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Three fitness myths busted





Our fitness expert Tom Berry shares his insights.

There are many myths in the fitness industry that are unhelpful. In this piece, I have chosen to discuss three of my least favourite.

Your fitness declines with age

Your fitness doesn't have to decline with age
Your fitness doesn't have to decline with age

I have trained some very fit men and women in the second halves of their lives. I’ve also been overtaken many times, when running and cycling, by men and women twice my age. In terms of our physical potential, it’s clear that most people peak in their 20s. This is evident from the average age of Olympians. However, very few people reach their physical potential at their peak, and so it is possible to be fitter in your 60s than you were in your 20s.

Much of the decline in fitness that people experience with age is due to a lack of activity. When we are young, we are generally much more active than when we grow up and have families and stressful careers (although unfortunately, even young people are spending more and more time in front of screens). Much of this activity is structured, like sports in the evenings, and much of it is recreational, like football during lunch breaks at school and cycling to see friends.

Your body inevitably accumulates wear and tear through life. Major injuries will of course hamper your ability to exercise, but with diligent rehabilitation, these injuries can be very well managed. From experience, many minor aches and pains can disappear entirely with regular exercise, particularly those aches and pains associated with sitting at a desk all day, hunched over a keyboard.

I recommend that people approach their fitness positively as they age. Declining fitness is not inevitable, and your body is capable of amazing things in the second half of your life.

2. Go hard or go home

You don't have to train until you drop
You don't have to train until you drop

Some of the fittest people I have trained do not smash their bodies every time they train. One of my favourite adages is that consistent good training always trumps inconsistent excellent training. The fittest people exercise to a good standard week-in and week-out. They do not approach every training session like an Olympic final for 3 weeks before running out of enthusiasm and giving up for 3 months. As for vomiting during a training session, this is not a badge of honour, it is not a training objective, and it’s not cool to have a bucket in the corner of your gym. Training too intensely just compromises your ability to recover sufficiently for your next training session.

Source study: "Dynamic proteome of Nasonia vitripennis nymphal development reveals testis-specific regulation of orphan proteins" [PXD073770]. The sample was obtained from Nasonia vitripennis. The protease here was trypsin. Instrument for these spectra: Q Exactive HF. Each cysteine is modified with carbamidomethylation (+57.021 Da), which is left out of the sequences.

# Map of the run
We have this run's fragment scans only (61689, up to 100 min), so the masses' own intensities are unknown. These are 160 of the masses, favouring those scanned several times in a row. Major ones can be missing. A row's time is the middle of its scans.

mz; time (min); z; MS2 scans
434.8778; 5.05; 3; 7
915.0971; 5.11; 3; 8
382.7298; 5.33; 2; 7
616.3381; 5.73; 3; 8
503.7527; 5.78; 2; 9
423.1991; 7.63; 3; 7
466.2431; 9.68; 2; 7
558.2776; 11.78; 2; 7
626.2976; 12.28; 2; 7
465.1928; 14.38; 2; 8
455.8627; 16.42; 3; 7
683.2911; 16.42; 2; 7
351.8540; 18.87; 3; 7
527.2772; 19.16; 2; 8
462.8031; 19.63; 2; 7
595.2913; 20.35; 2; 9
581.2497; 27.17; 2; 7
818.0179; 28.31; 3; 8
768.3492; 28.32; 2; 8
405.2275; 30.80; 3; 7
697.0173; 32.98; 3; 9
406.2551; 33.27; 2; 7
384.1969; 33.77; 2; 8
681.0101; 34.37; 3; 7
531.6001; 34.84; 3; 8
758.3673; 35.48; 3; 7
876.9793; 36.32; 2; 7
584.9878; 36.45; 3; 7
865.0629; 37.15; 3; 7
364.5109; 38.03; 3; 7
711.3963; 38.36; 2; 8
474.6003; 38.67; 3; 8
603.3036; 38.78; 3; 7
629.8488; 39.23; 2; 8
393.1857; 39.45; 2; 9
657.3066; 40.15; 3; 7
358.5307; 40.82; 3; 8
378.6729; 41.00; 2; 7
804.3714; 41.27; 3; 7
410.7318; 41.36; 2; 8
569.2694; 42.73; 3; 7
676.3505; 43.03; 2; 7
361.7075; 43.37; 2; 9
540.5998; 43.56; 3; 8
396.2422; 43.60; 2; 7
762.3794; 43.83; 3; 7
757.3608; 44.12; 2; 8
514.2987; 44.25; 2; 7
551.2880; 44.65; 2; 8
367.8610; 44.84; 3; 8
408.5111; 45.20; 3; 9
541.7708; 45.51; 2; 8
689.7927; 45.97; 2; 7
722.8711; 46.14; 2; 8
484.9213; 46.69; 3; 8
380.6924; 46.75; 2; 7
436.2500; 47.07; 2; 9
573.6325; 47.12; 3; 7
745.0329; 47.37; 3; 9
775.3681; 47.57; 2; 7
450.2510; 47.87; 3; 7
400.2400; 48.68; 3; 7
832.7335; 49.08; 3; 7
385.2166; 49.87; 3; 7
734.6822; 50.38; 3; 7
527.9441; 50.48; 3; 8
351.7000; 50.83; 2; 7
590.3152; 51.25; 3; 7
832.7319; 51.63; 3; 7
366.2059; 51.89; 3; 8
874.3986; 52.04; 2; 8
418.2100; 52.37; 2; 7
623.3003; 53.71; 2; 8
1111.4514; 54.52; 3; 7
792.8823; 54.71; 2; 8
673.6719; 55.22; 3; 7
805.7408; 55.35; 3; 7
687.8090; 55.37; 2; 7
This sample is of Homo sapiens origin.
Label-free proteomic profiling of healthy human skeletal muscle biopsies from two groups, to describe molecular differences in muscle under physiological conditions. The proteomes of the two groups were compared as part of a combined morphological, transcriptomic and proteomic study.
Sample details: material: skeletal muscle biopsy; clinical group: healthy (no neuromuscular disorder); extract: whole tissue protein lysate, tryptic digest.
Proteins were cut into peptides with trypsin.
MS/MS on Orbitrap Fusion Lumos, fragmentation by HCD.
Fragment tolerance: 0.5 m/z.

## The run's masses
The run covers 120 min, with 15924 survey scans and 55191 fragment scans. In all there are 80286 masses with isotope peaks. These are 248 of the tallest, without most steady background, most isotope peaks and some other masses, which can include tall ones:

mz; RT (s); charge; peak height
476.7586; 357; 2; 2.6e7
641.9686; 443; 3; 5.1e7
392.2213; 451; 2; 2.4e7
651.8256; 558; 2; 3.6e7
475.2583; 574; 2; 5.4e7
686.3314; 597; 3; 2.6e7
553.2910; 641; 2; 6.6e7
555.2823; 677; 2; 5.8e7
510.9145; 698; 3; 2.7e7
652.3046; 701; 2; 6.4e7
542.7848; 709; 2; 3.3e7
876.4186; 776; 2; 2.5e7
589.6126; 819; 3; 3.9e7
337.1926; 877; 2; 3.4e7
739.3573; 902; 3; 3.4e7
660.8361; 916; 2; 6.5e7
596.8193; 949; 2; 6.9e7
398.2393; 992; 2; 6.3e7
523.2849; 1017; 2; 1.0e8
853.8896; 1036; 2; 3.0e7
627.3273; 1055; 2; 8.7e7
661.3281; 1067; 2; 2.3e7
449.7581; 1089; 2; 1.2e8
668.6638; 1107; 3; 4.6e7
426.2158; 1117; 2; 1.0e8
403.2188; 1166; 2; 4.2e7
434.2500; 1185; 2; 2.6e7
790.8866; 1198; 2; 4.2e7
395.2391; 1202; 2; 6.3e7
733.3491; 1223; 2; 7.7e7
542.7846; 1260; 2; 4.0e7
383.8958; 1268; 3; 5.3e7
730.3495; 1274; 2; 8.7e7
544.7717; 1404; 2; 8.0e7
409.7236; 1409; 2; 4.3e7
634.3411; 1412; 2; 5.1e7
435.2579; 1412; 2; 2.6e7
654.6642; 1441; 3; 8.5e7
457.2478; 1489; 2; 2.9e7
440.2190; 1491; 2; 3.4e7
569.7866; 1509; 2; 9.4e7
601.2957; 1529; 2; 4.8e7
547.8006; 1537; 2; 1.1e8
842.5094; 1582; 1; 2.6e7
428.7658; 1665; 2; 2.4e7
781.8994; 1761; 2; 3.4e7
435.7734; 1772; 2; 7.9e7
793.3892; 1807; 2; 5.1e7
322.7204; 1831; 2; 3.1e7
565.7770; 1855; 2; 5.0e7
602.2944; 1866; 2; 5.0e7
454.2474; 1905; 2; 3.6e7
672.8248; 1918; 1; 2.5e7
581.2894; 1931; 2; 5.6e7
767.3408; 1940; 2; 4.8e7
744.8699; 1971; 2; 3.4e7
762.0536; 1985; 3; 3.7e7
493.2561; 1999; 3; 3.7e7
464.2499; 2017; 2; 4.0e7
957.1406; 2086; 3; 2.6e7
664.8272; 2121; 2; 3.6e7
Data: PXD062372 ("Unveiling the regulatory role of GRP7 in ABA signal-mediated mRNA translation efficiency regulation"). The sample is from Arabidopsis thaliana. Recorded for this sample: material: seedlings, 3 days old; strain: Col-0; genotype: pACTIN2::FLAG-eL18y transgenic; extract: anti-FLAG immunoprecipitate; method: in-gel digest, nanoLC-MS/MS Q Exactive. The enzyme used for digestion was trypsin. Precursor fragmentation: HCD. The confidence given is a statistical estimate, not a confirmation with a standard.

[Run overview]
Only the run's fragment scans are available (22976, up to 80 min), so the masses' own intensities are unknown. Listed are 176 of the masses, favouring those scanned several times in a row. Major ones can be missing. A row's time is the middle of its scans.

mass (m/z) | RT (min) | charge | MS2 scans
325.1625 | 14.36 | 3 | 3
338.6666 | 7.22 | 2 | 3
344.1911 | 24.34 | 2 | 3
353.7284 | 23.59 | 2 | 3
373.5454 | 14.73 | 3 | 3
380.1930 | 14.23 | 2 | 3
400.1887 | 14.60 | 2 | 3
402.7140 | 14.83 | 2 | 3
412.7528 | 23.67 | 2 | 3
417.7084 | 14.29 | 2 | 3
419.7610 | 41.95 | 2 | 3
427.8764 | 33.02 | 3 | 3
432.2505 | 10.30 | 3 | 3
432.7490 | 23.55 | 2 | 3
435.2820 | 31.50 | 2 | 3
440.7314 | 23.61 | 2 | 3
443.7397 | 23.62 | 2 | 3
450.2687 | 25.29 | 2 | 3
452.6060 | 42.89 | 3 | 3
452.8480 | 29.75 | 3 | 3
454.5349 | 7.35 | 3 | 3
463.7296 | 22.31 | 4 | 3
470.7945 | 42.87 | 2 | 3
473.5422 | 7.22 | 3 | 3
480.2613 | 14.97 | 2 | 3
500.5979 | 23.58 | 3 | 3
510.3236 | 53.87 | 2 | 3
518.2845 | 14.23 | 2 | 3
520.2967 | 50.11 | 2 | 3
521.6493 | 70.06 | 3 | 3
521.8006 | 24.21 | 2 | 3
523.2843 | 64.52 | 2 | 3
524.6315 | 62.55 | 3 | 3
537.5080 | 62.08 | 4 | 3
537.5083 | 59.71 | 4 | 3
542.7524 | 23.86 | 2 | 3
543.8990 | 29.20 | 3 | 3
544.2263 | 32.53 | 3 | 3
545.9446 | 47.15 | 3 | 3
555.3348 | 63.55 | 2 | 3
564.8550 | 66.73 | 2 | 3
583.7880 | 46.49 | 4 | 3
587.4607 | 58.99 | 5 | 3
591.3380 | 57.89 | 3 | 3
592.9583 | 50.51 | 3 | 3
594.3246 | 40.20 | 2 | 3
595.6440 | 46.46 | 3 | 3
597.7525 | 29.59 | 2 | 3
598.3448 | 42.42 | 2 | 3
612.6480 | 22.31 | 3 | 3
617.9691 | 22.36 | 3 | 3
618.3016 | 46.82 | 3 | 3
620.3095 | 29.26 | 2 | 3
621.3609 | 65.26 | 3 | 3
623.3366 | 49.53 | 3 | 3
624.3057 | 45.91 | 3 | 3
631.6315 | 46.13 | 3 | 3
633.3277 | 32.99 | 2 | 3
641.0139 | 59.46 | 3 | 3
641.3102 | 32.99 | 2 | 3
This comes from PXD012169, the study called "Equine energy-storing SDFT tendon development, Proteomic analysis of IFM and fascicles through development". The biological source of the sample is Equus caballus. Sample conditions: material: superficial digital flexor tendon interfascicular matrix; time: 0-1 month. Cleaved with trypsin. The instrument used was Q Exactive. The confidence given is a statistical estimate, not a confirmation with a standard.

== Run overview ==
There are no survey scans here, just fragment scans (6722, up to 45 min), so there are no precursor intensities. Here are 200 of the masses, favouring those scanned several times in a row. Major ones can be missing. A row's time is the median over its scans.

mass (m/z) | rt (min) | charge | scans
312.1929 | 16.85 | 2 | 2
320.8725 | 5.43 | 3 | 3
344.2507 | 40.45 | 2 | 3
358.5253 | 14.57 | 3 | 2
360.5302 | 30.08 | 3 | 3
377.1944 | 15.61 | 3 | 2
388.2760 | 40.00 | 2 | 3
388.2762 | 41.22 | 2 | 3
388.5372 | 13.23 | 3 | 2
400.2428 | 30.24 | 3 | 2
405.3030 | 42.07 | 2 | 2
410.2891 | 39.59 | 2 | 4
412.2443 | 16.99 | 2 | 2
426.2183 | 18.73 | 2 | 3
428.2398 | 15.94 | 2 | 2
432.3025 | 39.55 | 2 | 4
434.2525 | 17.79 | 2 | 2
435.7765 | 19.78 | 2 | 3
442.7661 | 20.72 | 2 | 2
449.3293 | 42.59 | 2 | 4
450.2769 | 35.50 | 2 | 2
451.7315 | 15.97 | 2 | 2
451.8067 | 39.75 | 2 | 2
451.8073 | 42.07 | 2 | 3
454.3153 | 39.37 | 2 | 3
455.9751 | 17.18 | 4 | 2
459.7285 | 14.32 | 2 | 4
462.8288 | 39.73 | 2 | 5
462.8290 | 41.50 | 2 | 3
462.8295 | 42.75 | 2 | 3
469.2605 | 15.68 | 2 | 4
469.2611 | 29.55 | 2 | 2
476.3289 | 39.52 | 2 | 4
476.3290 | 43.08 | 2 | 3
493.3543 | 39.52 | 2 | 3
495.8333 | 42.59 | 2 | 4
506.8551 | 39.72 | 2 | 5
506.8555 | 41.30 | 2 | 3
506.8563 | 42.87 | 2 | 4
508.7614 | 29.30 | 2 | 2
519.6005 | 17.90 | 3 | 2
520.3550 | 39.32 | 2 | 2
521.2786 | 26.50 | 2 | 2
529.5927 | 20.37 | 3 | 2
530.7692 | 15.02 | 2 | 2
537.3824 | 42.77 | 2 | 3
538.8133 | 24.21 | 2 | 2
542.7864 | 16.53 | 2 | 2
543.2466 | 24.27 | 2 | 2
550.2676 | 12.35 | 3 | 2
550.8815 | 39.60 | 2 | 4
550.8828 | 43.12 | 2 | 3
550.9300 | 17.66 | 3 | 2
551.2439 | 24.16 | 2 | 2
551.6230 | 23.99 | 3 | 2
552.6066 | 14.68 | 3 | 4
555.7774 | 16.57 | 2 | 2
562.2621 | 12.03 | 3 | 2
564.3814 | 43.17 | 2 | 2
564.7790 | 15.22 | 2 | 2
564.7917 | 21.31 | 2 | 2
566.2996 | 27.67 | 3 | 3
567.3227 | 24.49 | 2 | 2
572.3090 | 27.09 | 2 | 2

For most of human history, we have been very active at a low intensity. Household chores were all manual, we had to walk everywhere, and we had to go out foraging or hunting for food. There are people in the fitness industry who pedal high-intensity fitness training and wish to believe that we have evolved to have rippling abs, huge biceps and a penchant for burpees. We haven’t. Our prehistoric ancestors would have been lean, resilient and efficient, like the hunter-gatherers who still exist in places like the Amazon rainforest.

3. It’s possible to look like an Instagram model

Don't expect to look like an Instagram model
Don't expect to look like an Instagram model

Many social media stars, and Hollywood actors and actresses, have careers built around looking incredibly fit. They have the best trainers, the best facilities, fantastic genetics and plenty of time to train. These individuals also have their tricks and cheats, like clever photography, top-notch photo editing, performance-enhancing drugs and cosmetic surgery.

There is no harm in being inspired by the comic-book physiques of male Hollywood actors, or the perfectly sculpted buttocks of an Instagram model. Regular exercise and a good diet (along with good stress-management and sleep habits) will make you look leaner, more athletic and healthier, but have realistic expectations of what your body will look like. There are also many great reasons to exercise and looking good is only one of them.

Now read: How to get a balanced strength training workout

Tom Berry is the Cambridge-based personal fitness trainer behind To Be Personal Training - tobept.com.

You can read more from Tom every month in the Cambridge Independent.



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